I quit that job just a few weeks later, and to be quite frank, those people were idiots. OK, maybe that’s a bit harsh. They were severely untrained.
This whole situation could have been avoided if the supervisor had simply said, “Caleb, work the pizza line.” I was young and eager and would have gladly worked on any task assigned. I was not slacking off in the slightest, and I would have moved over to making pizzas (they’re kind of fun to make on a line). I was doing work that needed to be done, just maybe not right then. The fact that at least one other person besides the supervisor thought I was slacking off — yet nobody said anything or asked why I was cleaning the trays — means that maybe it appeared to others that I wasn’t working on what was the most important at the time.
The same thing can happen at your software development job if you don’t work on what’s assigned to you. While I got in trouble at my pizza job because nobody assigned a specific task to me and I found work to do, that likely won’t happen to you while writing software. You’ll be assigned a task. When you’re working on that task, you might see something else that needs to be done, because it’s going to cause an issue in the future. Don’t work on something else just because you see something else to do.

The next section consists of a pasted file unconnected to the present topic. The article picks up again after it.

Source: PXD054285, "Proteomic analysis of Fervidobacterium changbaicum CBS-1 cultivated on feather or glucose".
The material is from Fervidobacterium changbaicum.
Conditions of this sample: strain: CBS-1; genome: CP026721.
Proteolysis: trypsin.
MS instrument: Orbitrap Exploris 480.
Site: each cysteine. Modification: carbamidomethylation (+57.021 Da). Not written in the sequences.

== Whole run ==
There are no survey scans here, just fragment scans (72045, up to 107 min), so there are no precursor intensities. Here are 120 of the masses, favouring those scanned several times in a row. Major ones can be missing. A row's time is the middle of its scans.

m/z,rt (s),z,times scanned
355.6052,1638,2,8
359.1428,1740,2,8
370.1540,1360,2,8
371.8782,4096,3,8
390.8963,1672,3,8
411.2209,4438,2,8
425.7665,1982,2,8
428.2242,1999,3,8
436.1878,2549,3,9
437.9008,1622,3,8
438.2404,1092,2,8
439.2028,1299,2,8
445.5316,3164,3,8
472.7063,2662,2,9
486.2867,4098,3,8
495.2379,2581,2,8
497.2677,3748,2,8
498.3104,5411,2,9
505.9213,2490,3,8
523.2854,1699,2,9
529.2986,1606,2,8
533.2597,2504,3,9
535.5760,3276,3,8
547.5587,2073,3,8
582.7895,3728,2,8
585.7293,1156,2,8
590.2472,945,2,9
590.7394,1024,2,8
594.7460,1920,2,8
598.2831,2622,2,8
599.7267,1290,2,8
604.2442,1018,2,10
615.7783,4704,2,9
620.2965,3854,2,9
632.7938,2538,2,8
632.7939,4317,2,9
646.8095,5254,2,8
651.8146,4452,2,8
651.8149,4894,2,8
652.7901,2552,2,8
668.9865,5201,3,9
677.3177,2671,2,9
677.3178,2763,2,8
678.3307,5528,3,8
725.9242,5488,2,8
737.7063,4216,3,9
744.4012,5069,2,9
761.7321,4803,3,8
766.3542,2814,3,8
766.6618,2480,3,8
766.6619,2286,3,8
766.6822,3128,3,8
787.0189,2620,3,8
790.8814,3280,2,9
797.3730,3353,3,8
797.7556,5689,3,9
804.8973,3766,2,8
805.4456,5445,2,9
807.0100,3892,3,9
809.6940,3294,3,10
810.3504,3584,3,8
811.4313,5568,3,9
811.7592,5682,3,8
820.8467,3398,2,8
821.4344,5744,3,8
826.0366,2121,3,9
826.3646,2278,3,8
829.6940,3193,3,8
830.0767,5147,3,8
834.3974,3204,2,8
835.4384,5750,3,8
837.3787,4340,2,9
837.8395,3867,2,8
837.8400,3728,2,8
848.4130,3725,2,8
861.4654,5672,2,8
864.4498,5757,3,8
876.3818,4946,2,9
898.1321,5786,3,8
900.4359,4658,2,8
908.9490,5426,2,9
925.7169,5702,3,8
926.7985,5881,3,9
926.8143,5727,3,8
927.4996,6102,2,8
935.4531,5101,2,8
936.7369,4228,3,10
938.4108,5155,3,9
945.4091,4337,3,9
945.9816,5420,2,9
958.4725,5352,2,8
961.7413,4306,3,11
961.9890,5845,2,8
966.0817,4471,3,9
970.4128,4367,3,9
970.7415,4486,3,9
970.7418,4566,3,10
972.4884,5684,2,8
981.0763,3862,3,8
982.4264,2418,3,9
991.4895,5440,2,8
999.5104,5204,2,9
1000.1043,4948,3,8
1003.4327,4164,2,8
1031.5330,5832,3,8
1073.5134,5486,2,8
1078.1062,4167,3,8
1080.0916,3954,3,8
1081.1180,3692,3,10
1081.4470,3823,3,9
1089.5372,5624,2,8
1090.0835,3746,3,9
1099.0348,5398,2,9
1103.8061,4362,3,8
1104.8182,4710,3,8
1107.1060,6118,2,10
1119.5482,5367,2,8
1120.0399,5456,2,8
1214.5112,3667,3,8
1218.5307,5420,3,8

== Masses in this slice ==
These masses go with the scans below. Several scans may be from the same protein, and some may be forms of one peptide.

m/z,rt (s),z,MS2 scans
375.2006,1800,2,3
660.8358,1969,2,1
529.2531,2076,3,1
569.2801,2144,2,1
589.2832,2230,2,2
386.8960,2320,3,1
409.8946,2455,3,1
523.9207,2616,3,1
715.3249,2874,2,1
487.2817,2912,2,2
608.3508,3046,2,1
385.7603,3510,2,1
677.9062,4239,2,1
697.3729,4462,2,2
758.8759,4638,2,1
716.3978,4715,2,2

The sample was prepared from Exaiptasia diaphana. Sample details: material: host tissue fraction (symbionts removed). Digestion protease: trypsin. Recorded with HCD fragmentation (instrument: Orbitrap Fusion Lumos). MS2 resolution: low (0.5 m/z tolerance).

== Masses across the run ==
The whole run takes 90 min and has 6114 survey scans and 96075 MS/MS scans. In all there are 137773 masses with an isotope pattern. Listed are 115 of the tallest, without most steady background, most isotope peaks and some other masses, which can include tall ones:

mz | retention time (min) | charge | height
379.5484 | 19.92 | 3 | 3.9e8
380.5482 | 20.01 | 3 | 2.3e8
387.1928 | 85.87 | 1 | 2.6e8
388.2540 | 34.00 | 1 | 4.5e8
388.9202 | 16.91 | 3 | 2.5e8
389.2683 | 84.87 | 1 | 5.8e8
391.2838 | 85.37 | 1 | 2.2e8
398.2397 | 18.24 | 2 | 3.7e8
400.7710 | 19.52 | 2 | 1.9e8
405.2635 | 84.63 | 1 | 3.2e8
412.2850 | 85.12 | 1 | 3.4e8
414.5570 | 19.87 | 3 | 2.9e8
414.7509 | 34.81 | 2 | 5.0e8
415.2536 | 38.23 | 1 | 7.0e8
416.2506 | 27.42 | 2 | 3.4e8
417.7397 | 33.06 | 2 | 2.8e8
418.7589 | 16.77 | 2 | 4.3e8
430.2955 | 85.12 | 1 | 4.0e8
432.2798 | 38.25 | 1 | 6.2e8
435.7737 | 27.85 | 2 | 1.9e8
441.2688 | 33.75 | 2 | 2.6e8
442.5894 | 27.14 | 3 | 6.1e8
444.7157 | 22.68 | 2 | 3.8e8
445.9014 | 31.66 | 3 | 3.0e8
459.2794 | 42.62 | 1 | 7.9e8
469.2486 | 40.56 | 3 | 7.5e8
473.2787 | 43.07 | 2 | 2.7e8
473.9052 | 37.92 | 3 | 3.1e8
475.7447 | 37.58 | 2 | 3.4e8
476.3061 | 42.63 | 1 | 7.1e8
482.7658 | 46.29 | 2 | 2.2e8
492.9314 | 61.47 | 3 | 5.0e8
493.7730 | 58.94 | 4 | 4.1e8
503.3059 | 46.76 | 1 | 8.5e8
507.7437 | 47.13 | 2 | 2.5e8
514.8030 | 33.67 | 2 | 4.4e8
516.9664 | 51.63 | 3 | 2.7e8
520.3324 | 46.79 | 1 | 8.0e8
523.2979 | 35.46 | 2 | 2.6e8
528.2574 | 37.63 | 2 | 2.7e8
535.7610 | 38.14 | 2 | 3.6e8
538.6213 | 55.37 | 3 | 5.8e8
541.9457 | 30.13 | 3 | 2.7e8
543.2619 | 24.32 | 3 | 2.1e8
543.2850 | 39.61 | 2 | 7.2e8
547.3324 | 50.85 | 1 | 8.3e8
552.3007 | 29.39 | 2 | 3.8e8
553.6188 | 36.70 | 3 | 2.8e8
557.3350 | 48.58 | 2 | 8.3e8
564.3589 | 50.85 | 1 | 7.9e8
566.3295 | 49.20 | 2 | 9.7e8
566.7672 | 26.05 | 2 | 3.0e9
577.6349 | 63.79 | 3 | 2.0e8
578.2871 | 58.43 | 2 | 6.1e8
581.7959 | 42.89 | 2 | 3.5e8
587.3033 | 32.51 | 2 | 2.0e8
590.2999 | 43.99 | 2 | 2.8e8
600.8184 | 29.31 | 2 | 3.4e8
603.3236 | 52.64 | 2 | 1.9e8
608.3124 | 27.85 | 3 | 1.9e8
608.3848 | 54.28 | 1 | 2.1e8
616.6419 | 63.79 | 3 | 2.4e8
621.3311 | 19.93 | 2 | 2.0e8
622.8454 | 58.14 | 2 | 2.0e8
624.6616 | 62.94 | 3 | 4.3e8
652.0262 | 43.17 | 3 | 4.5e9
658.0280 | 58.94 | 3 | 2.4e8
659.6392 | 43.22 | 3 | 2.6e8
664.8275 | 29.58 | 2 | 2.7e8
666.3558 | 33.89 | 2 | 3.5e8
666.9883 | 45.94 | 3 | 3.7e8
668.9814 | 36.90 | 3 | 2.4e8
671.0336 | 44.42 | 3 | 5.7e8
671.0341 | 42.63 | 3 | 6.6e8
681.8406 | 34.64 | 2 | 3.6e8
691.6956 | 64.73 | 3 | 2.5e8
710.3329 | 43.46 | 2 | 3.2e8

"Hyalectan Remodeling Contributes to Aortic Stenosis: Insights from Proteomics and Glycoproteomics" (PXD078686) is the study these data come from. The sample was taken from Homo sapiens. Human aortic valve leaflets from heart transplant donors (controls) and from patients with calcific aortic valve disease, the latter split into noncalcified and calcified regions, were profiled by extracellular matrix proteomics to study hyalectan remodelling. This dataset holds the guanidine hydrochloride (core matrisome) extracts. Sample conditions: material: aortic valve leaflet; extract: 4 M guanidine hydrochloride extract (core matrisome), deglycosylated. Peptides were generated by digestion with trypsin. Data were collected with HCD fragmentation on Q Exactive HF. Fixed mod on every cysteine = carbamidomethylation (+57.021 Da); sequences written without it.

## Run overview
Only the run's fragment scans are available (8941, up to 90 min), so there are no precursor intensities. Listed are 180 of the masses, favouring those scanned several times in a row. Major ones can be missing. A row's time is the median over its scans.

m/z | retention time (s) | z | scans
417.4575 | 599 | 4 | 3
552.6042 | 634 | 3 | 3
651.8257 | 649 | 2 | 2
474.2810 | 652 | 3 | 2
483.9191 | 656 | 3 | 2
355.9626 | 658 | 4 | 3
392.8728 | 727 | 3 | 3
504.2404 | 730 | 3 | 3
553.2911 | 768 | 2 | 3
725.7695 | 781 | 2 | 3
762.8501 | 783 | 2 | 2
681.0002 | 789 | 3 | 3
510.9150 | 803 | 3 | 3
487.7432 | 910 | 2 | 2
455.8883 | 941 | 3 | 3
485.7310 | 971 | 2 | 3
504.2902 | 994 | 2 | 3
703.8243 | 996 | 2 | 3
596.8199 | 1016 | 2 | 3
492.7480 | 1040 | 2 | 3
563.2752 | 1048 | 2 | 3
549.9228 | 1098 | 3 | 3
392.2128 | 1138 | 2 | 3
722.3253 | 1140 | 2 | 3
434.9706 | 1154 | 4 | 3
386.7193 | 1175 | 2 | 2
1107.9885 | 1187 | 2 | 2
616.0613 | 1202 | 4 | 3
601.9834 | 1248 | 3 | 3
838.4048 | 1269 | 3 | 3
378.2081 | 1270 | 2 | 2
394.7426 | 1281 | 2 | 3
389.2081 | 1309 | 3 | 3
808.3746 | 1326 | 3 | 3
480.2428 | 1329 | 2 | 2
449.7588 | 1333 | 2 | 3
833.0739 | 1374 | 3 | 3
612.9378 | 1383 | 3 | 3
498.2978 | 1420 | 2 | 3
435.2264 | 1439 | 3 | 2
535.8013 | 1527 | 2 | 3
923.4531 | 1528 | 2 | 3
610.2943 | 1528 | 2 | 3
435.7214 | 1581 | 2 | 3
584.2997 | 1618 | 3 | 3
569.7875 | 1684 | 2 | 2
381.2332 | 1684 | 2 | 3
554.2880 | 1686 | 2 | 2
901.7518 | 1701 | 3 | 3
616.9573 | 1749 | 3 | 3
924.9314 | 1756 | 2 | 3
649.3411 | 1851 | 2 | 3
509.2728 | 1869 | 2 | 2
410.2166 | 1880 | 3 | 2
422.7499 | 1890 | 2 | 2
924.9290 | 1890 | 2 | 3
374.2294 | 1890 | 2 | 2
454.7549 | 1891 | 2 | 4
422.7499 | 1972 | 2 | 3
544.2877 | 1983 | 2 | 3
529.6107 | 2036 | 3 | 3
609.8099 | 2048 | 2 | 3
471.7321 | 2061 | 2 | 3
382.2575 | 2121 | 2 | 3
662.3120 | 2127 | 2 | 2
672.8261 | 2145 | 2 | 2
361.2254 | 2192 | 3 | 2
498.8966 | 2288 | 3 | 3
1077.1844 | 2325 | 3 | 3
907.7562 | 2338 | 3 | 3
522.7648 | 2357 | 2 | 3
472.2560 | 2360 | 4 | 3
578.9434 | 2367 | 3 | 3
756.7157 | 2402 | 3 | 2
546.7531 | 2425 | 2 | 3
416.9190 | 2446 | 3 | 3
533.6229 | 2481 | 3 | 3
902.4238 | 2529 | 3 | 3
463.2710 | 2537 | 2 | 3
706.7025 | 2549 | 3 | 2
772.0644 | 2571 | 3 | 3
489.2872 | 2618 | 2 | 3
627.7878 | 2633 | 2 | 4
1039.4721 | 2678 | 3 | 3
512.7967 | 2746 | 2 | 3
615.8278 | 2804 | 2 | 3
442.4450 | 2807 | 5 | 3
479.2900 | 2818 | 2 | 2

The Code is a Huge Mess!
I know how it can be…you get assigned a task and the code you look at is a huge mess. The desire to fix it can be strong, and sometimes the motivation to fix messy code comes from a place of survival.
You see the technical debt introduced years ago. You see the problems you’ll face months down the line as you have to maintain, expand, and improve the code. You just want to dig in right now and get it done. That will give you a nice, clean codebase to work with. A place you can work your magic.